We are very confident about our strategy and want to solidify our status and operations as the first and only Total Beverage Alcohol business in Nigeria offering the widest range of drinks – from adult premium non-alcoholic drinks (APNADS) to lager, stout, mainstream spirits, premium and super premium spirits which puts us in a great position to continue to offer consumers quality brands and allows us to grow the business. We had announced a 20 per cent growth in the first half of last year, July to December 2016, which means that our business from a top-line perspective is growing. We also announced that we had not only grown local demand but exports as well. The area where we can’t tell what will happen is on the cost side. Like I had touched on, we have had significant inflation on our producer inputs; – whether they are linked to inputs that are imported such as packaging materials or raw materials like sorghum which increased by more than a 100 per cent. Also we cannot tell what will happen to the foreign exchange market, the level of liquidity in the market means that we will continue to come under pressure and foreign currency losses would continue to affect our business. We are confident that this business has a lot of growth avenues but the cost side affects all of industry. Because we are here for the long haul, our intention is to navigate through the next few quarters so that we come through as a very strong business.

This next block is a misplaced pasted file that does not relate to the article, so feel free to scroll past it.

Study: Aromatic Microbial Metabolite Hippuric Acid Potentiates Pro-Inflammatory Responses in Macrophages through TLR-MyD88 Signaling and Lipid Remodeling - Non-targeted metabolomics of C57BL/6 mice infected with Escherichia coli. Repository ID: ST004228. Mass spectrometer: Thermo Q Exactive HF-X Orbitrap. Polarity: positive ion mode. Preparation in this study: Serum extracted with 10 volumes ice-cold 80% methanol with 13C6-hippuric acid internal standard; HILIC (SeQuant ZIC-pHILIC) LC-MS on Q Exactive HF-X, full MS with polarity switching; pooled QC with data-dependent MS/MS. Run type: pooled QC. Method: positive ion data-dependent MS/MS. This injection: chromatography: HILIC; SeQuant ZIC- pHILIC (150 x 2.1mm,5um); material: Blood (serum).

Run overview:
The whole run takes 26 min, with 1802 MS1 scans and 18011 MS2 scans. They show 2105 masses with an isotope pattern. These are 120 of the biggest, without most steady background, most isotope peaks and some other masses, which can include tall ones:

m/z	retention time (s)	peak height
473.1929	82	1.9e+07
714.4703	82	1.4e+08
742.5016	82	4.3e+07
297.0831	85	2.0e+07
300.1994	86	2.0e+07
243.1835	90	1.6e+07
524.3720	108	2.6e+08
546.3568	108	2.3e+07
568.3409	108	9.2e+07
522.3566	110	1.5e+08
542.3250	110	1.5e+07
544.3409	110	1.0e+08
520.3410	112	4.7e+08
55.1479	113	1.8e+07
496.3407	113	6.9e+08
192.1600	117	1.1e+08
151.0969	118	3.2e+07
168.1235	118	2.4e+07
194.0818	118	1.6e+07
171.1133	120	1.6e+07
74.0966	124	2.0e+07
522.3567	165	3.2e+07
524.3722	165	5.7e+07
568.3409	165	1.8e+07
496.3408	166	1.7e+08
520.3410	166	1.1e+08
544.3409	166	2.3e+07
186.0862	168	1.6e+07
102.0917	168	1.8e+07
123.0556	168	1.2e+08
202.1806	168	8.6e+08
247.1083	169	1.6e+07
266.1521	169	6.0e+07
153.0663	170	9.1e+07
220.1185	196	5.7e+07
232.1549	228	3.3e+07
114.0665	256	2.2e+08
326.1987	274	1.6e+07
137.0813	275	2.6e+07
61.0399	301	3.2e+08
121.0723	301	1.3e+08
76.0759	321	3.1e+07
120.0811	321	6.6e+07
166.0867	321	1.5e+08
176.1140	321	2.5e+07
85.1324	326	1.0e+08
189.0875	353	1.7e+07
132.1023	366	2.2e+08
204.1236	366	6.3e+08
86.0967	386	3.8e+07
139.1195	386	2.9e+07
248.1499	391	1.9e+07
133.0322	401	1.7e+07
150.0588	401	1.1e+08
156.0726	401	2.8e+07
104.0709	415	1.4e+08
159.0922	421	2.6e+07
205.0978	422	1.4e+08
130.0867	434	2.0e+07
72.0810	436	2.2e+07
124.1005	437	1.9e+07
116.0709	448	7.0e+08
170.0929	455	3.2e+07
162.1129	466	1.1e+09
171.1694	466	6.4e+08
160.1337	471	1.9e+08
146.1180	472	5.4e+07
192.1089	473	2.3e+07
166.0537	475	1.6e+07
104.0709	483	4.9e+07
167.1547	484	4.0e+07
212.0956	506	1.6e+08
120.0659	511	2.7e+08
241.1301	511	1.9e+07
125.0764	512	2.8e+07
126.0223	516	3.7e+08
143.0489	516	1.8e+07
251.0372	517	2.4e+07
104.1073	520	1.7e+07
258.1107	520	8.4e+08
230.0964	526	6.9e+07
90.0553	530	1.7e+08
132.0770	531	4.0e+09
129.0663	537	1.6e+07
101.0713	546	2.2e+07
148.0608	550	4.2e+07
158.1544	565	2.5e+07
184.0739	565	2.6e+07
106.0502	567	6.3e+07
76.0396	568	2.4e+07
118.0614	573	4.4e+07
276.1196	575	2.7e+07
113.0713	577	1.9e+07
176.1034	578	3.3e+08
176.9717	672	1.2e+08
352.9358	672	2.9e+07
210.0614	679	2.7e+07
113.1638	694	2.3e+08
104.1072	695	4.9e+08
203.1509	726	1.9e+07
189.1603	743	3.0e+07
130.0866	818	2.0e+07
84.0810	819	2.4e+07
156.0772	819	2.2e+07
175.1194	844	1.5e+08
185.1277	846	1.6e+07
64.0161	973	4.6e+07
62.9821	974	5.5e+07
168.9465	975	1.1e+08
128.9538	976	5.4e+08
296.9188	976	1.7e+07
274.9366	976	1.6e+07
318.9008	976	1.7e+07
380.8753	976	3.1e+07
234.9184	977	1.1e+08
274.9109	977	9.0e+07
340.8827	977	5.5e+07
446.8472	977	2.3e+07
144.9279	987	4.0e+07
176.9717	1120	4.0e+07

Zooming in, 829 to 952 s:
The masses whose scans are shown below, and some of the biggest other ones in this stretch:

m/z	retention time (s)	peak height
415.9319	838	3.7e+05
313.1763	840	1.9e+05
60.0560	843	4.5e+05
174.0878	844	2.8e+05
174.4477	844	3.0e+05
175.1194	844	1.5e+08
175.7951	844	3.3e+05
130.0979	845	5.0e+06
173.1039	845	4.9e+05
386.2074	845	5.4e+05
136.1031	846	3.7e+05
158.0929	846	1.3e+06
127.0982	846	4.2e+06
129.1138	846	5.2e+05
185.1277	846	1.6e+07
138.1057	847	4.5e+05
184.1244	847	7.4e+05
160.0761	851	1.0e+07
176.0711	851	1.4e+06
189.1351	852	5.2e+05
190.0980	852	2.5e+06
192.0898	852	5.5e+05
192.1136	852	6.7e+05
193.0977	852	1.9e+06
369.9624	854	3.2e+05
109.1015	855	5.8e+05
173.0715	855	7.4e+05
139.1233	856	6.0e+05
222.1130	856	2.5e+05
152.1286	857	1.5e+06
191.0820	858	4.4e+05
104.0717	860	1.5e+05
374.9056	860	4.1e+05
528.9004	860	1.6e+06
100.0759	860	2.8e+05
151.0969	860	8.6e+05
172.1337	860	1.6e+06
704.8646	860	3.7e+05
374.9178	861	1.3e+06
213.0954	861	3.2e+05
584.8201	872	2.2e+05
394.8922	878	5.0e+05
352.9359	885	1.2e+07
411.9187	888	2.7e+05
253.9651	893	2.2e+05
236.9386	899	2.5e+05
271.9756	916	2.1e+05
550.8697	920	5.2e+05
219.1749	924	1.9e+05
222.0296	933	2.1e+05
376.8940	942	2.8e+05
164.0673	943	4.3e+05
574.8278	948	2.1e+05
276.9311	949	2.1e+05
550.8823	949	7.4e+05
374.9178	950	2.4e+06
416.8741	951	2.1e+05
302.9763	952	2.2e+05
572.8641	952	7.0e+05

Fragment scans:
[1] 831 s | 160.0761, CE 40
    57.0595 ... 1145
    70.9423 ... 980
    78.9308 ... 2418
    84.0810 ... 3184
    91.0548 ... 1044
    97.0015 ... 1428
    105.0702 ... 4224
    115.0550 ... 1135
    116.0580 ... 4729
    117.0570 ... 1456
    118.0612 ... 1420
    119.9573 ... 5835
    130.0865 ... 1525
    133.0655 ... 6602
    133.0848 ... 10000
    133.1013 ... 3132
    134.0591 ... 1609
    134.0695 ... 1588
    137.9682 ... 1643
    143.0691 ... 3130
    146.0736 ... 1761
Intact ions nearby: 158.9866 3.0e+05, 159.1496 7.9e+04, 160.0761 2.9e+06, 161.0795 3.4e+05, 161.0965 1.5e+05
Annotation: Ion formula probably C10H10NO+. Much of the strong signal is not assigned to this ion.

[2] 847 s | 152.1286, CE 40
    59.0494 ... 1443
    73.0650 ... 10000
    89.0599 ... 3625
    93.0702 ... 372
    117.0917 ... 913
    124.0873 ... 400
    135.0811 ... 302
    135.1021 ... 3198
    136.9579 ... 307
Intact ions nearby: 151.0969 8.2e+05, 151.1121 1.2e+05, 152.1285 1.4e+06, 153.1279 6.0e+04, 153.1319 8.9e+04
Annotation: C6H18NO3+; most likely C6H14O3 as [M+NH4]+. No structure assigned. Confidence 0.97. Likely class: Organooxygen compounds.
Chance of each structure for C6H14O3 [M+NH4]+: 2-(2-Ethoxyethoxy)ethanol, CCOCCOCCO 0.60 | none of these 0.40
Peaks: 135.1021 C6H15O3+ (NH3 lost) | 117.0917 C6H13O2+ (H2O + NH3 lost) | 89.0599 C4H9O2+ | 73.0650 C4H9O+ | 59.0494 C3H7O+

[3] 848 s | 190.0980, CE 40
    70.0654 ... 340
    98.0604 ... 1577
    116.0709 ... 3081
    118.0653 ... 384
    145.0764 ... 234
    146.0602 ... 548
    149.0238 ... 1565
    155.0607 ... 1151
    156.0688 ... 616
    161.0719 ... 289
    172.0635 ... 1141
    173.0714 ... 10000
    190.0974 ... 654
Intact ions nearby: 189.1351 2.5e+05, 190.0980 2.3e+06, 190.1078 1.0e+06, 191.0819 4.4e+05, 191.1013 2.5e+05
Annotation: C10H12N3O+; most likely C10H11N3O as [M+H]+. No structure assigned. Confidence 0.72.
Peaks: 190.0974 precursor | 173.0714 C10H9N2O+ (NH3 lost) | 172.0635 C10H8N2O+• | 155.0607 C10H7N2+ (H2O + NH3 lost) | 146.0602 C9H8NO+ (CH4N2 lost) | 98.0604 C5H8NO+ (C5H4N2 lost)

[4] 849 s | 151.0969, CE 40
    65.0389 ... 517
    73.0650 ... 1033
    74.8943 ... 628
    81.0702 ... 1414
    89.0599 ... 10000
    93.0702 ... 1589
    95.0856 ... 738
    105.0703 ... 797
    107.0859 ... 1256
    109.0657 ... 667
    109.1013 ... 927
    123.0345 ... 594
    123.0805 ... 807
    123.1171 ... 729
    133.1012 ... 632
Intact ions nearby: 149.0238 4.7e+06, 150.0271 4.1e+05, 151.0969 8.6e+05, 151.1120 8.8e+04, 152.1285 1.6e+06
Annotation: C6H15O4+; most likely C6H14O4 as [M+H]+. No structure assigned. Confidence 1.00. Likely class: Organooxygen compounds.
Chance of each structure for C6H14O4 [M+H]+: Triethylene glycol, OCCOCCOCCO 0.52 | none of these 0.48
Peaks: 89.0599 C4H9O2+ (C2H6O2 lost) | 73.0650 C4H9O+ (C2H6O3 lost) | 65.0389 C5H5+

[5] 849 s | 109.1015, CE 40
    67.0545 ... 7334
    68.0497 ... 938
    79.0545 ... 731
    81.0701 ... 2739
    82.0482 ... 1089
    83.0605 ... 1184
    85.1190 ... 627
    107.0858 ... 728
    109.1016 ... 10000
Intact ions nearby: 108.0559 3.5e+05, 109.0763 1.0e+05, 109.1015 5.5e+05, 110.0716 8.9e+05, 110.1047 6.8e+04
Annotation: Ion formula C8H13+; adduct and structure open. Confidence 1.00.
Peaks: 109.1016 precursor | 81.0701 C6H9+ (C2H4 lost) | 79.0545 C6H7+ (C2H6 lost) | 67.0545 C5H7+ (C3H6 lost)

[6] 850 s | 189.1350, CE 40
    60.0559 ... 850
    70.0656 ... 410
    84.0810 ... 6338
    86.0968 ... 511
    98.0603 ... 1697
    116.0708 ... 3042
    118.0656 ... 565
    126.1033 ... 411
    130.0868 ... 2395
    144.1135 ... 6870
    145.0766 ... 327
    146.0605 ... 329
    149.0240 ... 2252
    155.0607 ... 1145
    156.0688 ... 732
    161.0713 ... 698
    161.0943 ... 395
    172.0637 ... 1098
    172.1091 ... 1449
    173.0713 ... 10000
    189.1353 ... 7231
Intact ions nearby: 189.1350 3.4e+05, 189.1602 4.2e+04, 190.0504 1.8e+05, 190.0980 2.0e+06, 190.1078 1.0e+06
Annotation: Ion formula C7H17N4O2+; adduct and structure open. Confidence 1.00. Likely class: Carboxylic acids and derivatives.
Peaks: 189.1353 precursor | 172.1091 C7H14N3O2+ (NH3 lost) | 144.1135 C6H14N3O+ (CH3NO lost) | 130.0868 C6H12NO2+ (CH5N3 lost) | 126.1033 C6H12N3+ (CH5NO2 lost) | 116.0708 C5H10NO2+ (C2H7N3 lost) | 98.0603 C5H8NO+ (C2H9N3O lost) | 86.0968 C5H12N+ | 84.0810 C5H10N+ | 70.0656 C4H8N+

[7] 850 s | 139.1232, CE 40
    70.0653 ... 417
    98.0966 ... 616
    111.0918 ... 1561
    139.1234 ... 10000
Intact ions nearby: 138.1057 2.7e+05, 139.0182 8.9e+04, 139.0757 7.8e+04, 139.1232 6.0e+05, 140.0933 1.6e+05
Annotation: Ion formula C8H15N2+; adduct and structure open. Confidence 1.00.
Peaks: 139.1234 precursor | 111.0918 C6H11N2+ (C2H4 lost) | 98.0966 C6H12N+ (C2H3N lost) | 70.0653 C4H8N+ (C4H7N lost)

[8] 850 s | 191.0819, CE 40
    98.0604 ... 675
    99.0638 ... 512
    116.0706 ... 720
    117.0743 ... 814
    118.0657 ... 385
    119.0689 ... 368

There have been calls for equity injection into your operations, which I believe informed the recent decision for a Rights Issue, which the shareholders have gladly approved. Can you throw more light on Rights Issue?